Table 3 and 4 show the in vitro fermentation parameters of grass and legume forages, respectively. Both for grass and legume forages, all parameters were highly (p<0.01) influenced by the forage type. For all forages, data related to gas production (real_OMCV and potential_A) showed similar trend. In grass forages, the average value of OM degradability was 68.41±10.89 and of OMCV 188.45±31.0 mL/g. In particular, in most grass forages (Panicum spp., Pennisetum, Brachiaria, and Echinochloa) dOM values exceeded 70%, whereas Vetiveria showed the lowest dOM value (40.6%; p<0.01). Regarding gas production, the highest value was found in Echinochloa (241 mL/g; p<0.01) and the lowest in Vetiveria (123 mL/g; p<0.01). In legume forages, the average values were 56.48%±12.45% and 155.45%±33.6%, for dOM and OMCV, respectively. For OM degradability, Moringa showed the highest (79.0%; p<0.01) value, and in all the others the values ranged between 27.9% and 64.6%. Regarding gas production, Stylosanthes spp. showed the highest values (195 mL/g; p<0.01). Cajanus showed the lowest (p<0.01) dOM (27.9%) and OMCV (70.0 mL/g) values.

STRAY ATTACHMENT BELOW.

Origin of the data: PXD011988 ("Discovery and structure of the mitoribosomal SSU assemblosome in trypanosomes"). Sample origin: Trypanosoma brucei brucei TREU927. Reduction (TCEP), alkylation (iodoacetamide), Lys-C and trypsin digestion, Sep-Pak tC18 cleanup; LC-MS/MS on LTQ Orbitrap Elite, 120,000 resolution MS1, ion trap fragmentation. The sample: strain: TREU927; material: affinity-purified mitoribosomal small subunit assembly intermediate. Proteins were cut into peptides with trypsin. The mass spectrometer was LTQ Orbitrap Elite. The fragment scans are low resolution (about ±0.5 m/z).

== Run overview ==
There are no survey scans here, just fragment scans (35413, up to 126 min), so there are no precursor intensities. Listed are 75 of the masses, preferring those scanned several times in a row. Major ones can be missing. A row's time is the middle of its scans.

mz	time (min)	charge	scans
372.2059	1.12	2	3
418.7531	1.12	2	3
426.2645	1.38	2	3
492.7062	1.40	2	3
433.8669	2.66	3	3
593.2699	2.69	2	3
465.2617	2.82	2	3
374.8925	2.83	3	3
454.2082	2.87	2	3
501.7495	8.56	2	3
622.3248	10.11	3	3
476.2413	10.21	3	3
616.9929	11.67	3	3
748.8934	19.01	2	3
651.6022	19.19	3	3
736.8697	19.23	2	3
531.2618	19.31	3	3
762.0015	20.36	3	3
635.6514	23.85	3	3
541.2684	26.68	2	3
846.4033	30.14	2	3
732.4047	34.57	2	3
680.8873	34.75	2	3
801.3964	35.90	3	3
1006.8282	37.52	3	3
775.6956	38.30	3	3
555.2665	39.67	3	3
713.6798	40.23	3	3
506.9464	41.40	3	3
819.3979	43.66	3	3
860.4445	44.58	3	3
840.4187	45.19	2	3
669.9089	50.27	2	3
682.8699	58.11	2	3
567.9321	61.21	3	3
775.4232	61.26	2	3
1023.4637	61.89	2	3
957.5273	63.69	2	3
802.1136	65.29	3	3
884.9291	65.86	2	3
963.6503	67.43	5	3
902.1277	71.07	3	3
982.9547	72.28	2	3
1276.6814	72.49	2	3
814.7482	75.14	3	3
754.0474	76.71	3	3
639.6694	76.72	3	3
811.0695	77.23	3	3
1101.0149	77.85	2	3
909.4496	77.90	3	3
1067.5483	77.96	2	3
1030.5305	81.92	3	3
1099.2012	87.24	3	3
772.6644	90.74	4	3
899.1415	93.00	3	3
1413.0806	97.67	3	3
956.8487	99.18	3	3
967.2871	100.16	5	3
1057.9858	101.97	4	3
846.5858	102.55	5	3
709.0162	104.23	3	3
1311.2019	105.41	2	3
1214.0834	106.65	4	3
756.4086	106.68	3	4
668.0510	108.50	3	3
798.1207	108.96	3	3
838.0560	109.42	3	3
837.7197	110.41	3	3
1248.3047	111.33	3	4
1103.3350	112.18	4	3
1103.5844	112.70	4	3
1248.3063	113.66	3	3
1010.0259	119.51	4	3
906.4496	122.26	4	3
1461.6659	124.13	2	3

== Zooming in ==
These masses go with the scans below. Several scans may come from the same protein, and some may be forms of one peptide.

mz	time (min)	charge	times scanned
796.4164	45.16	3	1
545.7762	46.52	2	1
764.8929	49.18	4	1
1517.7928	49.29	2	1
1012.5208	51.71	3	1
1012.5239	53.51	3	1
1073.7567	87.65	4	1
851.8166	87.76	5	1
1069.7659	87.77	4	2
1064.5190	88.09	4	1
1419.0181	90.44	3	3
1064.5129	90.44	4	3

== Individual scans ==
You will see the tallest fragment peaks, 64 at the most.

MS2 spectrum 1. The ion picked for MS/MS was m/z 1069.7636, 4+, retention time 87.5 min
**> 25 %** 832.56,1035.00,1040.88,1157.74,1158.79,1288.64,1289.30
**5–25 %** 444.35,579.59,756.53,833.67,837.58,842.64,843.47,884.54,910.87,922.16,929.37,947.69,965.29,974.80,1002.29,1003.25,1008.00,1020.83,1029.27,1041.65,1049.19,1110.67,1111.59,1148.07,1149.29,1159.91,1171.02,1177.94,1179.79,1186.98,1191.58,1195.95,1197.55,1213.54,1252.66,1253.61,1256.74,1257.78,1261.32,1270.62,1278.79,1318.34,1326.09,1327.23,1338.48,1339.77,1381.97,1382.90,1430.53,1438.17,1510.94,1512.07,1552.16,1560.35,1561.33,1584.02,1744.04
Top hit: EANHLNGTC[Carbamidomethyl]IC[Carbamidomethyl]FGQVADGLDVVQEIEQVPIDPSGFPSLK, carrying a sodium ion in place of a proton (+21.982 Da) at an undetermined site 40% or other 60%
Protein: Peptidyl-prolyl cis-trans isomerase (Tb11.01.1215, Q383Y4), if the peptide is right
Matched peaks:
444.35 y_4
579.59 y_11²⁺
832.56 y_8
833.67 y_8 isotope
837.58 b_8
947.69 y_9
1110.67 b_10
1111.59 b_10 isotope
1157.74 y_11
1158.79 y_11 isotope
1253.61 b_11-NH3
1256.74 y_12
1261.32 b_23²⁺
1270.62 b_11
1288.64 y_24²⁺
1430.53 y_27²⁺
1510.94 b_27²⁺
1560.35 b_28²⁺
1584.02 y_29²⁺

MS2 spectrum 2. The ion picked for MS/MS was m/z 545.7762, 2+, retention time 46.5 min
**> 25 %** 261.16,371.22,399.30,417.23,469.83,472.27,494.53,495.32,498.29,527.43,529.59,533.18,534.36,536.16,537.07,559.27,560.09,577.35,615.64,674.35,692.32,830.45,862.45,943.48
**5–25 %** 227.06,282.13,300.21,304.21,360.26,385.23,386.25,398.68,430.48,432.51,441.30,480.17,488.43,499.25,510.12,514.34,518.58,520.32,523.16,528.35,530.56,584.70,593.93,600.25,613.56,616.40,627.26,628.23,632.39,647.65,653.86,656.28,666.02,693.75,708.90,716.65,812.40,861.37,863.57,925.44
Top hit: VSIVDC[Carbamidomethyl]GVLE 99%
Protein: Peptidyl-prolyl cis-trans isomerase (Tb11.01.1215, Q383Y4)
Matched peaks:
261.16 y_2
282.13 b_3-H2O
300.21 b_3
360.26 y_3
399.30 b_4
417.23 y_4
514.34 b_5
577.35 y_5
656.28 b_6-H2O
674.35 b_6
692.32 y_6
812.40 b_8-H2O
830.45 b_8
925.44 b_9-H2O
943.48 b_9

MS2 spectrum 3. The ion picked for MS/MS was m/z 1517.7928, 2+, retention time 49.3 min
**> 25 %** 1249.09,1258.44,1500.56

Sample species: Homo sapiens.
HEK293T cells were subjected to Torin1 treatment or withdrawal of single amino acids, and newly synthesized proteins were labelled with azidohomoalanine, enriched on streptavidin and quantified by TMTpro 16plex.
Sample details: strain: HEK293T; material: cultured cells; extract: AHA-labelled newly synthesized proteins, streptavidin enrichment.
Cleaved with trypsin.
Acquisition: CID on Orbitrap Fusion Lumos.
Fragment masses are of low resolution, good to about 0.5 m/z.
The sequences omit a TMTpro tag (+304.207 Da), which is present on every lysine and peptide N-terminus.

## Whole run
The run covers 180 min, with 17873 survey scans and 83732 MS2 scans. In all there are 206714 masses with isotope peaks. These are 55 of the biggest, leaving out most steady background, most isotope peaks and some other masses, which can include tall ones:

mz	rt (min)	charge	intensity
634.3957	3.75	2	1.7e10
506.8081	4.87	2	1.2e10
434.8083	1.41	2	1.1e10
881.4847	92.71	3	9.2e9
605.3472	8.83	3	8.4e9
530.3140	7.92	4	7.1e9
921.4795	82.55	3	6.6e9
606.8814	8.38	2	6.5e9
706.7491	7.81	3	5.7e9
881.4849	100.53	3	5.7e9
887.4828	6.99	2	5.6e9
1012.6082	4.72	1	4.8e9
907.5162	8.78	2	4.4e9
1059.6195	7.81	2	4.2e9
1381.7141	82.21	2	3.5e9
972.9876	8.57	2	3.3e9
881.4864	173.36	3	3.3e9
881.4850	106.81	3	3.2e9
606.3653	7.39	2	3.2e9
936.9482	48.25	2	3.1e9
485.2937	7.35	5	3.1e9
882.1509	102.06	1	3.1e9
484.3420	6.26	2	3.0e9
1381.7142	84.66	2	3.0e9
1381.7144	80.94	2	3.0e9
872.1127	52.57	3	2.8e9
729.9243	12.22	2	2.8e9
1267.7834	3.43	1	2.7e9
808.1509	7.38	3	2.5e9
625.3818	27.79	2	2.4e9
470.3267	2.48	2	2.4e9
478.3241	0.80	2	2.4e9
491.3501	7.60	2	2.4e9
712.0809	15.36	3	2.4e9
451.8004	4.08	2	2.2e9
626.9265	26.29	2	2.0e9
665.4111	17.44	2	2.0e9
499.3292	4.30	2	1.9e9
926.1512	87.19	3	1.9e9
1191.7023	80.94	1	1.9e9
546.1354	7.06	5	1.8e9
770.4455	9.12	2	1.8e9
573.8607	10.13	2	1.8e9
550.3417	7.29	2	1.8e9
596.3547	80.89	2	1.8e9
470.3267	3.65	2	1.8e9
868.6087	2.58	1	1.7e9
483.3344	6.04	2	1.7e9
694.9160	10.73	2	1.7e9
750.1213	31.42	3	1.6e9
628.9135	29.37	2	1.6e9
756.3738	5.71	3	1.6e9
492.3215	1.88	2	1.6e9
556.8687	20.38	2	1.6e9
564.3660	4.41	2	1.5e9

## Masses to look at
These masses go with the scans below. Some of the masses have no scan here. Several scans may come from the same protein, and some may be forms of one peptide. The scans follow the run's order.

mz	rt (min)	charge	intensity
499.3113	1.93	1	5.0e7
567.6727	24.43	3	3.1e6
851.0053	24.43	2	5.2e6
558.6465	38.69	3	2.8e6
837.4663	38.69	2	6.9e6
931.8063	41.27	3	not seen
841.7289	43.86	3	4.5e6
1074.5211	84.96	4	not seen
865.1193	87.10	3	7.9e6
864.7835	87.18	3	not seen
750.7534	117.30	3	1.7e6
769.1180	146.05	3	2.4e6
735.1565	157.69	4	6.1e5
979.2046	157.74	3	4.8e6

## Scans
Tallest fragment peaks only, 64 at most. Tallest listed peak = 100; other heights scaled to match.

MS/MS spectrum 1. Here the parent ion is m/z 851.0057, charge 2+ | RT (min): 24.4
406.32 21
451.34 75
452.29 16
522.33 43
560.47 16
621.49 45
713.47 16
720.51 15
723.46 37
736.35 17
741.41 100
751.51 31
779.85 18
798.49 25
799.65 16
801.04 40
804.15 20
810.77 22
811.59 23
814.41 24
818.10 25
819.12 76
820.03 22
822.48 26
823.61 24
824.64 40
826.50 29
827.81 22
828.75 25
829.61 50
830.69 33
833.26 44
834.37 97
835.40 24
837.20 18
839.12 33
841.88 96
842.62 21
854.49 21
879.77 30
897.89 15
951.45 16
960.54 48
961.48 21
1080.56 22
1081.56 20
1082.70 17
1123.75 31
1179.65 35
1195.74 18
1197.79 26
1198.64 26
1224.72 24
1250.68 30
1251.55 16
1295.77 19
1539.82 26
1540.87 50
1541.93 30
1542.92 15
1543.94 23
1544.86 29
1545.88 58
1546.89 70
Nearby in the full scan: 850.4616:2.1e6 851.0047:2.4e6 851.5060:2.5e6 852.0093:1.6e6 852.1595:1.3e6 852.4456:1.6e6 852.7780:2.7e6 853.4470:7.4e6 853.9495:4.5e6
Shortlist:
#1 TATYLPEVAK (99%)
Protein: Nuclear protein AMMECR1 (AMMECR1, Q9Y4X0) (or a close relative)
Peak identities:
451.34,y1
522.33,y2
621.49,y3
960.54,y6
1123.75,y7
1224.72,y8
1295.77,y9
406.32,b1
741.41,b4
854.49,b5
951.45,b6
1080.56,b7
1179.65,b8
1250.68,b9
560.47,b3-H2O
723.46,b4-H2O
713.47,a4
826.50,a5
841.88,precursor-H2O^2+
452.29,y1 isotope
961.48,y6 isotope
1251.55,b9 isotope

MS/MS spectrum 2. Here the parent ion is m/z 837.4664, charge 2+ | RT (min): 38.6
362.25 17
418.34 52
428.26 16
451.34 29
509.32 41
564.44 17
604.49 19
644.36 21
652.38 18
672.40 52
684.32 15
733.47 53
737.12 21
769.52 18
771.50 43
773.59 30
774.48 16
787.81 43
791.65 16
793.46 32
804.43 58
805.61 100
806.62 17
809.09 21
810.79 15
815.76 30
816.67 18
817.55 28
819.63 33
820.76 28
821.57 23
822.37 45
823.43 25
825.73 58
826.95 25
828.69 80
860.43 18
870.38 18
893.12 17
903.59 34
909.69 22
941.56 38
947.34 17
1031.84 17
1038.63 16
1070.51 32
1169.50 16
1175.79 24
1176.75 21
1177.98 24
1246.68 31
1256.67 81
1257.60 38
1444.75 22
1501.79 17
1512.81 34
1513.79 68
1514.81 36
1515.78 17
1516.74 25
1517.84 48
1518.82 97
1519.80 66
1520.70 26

Table 5 and 6 picture pH and VFA produced after 120 hours of incubation for grass and legume forages, respectively. For grass, pH values range between 6.61 and 6.85, whereas for legumes between 6.72 and 6.85. All the parameters reported in both tables, were highly different (p<0.001) between substrates. Grass forage had a higher production of total VFA compared to legume (73.3 vs 59.3 mM/g), however in both families the proportion among the most representative acids are similar (65%, 20%, and 7% for acetic, propionic and butyric, respectively). Regarding grass, the highest value of tVFA was found in Panicum maximum var. 673 (83.91 mM/g) and the lowest in Vetiveria zizanoïdes (53.90 mM/g), although the differences were not statistically significant. In all the cases the acetic acid is the major VFA responsible for this result. Regarding the branched chain fatty acids (BCFA: isobutyrate, isovalerate, valerate), Brachiaria, Panicum maximum local and var. 673, and Pennisetum showed the highest proportion on tVFA (6.53, 6.81, 6.30, and 7.28, respectively).
The legume Stylosanthes scabra had the highest tVFA value (72.5 mM/g) and Cajanus cajan the lowest (35.2 mM/g), although the differences were not statistically significant. Except for Cajanus, where the mean value of BCFA was 6.89.